Heatherly has an athletic and compact motion, and delivers the ball from a three-quarters slot with moderate arm speed. His fastball sat in the 92-93 range, topping out at 94 mph, and played faster due to his ease of delivery. Though his curveball got slurvy—he seemed to get on the side of the pitch too much, causing it to flatten—it flashed average potential while showing 1-to-7 shape. Heatherly's changeup, meanwhile, was clearly his third offering, and one that he doesn't deliver with sufficient arm speed.
LHP MacKenzie Gore, Whiteville HS (NC)
One of the best athletes in attendance, Gore positioned himself among the upcoming draft's most intriguing left-handed pitchers with a strong performance. Lean and equipped with average physical projection, Gore boasts a deceptive delivery—in large part because of a high, somewhat stiff leg kick. His deep arm action produced 88-91 mph fastballs, though they often lacked life. Gore's slider was his best off-speed pitch, since it features above-average tilt and usability—he was locating it to both sides for strikes, as well as using it to finish off hitters. Unfortunately, Gore's other secondary pitches weren't as promising: his curveball looked like a get-me-over offering, and he threw one changeup.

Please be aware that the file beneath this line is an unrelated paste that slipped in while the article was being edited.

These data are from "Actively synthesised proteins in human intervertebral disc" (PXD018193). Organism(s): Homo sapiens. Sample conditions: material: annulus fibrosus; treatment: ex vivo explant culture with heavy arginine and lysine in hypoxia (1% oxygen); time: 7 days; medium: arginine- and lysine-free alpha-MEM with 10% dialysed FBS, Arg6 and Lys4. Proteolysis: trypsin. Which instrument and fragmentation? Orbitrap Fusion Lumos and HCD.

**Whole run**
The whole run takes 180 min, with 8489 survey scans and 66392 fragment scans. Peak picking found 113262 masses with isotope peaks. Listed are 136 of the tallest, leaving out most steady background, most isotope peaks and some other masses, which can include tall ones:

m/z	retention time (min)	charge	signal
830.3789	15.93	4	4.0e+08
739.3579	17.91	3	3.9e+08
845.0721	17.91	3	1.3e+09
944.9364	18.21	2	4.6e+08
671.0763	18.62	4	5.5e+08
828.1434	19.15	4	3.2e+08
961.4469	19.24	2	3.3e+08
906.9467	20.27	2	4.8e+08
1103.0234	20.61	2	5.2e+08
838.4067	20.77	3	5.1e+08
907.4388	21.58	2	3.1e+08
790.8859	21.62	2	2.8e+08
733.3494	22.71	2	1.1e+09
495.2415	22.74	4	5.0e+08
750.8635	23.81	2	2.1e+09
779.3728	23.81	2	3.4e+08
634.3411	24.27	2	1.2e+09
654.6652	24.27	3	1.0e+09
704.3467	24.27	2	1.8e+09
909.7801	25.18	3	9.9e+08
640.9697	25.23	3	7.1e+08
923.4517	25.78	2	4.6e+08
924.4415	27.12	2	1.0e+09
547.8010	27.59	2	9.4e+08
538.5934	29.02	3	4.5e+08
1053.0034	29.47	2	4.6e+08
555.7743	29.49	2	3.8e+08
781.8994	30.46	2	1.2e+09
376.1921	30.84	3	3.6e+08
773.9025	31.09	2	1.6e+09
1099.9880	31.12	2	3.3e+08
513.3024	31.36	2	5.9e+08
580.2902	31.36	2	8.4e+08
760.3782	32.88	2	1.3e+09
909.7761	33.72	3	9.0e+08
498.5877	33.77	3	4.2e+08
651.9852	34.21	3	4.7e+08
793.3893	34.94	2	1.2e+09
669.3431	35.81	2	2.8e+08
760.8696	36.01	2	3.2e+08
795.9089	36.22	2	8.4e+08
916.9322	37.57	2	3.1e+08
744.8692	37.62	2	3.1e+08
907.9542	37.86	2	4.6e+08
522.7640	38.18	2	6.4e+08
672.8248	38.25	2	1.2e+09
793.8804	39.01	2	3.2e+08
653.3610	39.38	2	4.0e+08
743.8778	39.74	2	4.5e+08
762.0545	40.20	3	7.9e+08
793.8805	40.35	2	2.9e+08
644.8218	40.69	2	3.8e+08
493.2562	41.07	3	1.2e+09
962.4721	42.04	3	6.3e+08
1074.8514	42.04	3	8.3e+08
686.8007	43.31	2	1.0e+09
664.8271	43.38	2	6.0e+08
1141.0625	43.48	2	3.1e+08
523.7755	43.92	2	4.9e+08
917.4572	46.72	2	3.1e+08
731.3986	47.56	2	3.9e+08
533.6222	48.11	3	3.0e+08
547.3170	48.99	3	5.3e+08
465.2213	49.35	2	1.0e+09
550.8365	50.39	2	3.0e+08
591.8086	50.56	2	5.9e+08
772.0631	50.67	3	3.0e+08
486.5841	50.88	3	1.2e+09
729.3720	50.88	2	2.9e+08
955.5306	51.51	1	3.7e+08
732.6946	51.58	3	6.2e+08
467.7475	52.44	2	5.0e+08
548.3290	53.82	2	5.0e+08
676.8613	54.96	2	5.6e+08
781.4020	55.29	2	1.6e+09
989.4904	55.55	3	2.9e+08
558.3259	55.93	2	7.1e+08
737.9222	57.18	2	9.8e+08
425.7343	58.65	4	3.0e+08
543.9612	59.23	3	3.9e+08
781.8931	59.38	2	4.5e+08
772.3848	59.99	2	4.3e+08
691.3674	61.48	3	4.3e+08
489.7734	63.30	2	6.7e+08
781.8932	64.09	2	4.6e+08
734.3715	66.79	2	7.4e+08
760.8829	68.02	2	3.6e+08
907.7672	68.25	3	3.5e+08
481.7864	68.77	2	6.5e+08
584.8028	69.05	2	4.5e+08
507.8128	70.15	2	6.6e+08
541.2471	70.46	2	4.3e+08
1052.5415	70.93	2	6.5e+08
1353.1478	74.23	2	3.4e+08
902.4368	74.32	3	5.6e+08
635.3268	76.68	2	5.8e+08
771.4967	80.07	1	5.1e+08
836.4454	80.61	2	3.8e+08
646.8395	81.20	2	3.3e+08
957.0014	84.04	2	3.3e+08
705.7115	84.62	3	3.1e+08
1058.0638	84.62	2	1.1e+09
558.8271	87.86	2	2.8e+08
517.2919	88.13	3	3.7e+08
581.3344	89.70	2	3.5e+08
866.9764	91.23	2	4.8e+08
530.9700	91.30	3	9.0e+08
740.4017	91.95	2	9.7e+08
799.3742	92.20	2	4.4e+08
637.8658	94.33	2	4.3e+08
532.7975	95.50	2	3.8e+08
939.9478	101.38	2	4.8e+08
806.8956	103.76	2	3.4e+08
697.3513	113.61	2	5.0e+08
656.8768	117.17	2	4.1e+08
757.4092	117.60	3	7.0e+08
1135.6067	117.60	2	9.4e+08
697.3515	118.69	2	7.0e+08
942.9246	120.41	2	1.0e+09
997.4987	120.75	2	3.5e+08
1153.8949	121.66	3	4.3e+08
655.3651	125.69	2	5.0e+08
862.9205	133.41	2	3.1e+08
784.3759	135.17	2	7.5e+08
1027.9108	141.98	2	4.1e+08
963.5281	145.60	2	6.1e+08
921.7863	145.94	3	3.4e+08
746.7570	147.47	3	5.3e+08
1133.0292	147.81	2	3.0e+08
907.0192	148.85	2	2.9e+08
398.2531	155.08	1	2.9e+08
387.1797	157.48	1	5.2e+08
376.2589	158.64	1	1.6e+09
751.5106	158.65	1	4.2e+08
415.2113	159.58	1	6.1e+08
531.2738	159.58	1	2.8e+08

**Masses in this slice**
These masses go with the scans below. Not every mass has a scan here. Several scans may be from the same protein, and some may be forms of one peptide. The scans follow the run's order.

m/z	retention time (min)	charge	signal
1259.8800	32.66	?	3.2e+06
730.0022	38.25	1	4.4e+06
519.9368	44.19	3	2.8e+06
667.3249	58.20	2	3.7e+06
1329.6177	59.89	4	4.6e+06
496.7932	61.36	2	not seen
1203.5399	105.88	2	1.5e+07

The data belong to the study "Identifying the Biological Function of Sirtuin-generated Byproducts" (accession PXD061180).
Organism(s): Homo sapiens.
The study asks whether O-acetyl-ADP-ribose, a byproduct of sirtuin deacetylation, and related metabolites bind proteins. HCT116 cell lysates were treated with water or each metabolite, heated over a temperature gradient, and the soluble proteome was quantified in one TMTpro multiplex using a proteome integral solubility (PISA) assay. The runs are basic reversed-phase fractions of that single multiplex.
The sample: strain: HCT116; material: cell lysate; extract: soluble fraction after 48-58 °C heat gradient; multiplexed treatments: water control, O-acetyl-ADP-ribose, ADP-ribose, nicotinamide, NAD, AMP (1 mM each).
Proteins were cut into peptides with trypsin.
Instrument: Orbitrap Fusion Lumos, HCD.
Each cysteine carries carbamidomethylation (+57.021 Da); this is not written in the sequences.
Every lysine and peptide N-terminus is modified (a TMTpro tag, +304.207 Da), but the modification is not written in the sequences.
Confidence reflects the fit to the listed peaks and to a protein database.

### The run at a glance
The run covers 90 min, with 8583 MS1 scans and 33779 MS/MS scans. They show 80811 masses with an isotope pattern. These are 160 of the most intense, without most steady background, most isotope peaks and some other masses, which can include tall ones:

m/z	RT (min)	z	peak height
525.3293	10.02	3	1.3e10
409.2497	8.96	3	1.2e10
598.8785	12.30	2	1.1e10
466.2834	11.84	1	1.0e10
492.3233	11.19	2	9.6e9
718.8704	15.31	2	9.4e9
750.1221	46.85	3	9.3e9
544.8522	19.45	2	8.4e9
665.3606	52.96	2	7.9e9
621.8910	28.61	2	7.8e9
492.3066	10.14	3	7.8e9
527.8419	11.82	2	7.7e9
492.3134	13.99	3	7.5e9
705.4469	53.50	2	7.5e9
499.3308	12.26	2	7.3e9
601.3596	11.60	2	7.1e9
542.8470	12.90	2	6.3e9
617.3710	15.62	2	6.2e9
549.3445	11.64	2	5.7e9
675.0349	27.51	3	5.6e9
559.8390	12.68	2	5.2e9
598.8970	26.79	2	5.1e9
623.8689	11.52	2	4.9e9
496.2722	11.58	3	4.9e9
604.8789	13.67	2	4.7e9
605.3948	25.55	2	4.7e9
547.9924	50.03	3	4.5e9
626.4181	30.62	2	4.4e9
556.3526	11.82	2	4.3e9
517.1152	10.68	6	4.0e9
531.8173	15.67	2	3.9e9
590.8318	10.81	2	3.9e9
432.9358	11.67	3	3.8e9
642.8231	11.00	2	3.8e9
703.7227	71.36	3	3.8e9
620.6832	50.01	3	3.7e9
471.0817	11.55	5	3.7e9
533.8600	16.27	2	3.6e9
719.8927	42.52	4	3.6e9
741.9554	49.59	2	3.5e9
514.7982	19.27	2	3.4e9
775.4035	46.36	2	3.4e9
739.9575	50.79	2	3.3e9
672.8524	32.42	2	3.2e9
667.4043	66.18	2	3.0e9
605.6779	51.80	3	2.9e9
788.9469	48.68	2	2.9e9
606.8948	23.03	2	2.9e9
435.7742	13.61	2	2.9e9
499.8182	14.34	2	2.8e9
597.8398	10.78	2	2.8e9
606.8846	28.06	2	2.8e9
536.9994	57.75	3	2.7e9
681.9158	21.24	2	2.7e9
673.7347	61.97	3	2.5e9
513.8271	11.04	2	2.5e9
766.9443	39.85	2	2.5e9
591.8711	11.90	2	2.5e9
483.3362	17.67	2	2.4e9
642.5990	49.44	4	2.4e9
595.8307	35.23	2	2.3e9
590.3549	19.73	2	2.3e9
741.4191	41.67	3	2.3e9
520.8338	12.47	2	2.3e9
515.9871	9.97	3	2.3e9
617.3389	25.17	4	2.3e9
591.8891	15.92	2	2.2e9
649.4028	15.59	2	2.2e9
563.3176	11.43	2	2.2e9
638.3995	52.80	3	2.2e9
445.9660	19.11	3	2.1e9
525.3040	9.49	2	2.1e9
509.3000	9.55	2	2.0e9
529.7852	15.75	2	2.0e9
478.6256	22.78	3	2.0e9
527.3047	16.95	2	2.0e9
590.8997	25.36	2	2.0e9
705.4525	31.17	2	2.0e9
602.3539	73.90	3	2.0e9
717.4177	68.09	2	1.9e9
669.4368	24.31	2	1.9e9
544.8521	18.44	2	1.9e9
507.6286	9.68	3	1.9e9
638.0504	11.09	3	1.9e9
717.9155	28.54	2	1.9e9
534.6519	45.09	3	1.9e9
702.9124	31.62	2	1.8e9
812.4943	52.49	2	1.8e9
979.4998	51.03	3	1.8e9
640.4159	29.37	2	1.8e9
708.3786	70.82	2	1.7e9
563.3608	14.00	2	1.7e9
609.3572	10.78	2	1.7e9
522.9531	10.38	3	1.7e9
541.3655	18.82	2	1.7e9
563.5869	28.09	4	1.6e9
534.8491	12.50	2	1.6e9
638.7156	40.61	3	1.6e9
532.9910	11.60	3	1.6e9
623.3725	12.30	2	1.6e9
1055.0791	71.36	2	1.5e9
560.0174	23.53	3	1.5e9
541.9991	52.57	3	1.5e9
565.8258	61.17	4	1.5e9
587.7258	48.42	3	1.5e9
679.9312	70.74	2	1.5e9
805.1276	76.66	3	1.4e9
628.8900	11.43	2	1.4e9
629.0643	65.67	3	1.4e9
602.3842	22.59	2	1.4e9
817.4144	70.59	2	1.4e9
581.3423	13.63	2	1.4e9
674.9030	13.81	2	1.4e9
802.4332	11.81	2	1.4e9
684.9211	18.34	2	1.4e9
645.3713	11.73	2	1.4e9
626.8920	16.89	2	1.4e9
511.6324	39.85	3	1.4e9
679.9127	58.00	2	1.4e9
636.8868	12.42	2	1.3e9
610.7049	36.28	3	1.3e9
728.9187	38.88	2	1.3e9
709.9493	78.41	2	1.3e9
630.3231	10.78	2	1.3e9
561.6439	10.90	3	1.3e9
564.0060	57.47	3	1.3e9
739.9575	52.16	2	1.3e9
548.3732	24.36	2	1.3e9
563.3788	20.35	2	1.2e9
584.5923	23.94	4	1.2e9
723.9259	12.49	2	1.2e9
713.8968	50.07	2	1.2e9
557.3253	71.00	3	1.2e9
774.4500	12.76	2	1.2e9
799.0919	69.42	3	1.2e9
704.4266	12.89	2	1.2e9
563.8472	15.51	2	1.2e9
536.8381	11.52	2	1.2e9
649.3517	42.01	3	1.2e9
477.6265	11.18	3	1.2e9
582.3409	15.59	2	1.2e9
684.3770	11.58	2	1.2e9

RHP Brandon McCabe, Forest Hills HS (FL) – McCabe has a relief profile and lacks overall projection. He has a quick, albeit stiff arm stroke and pitches from an overhead slot. His fastball topped out at 93 mph and showed natural sink, and he complemented it with a 12-6 curveball that featured depth and bite.
RHP Joe Perez, Archbishop McCarthy HS (FL) – A likely reliever, Perez doesn’t have much projection remaining. His delivery includes a stiff front side and arm action, and while he touched 97 mph from the windup, he wasn’t generating enough force on foot strike to show the same velocity from the stretchâ€•problematic for someone who, again, is probably going to do his work from the stretch once he reaches the professional ranks. His curveball flashed average, but he threw just one changeup.
OF/RHP Jo Adell, Ballard HS (KY) – One of the best athletes at the event, Adell’s 6-foot-2, 195-pound frame still has projection remaining. He employs a low-effort, three-quarters delivery, with a long, smooth arm action and above-average arm speed. He was able to get some run on his 90-92 mph fastball when he worked the bottom half of the zone. His slider featured vertical action with depth, but lacked tilt and was often inconsistent. The Louisville commit is more of a thrower than a pitcher at present.
RHP Jeff Criswell, Portage Central HS (MI) – Criswell repeats his delivery well despite high leg kick, which precedes some spine tilt that he uses to get a higher slot. He sat 90-93 with his sinking fastball, topping out at 94 mph before fading later in the game. His curve arrived at 75-78, showing 12-6 shape with only moderate depth and a lack of bite. Criswell had inconsistent arm speed when throwing his changeup, but there was feel and late tumble to the pitch. He’ll look to refine his arsenal at Michigan he goes unsigned.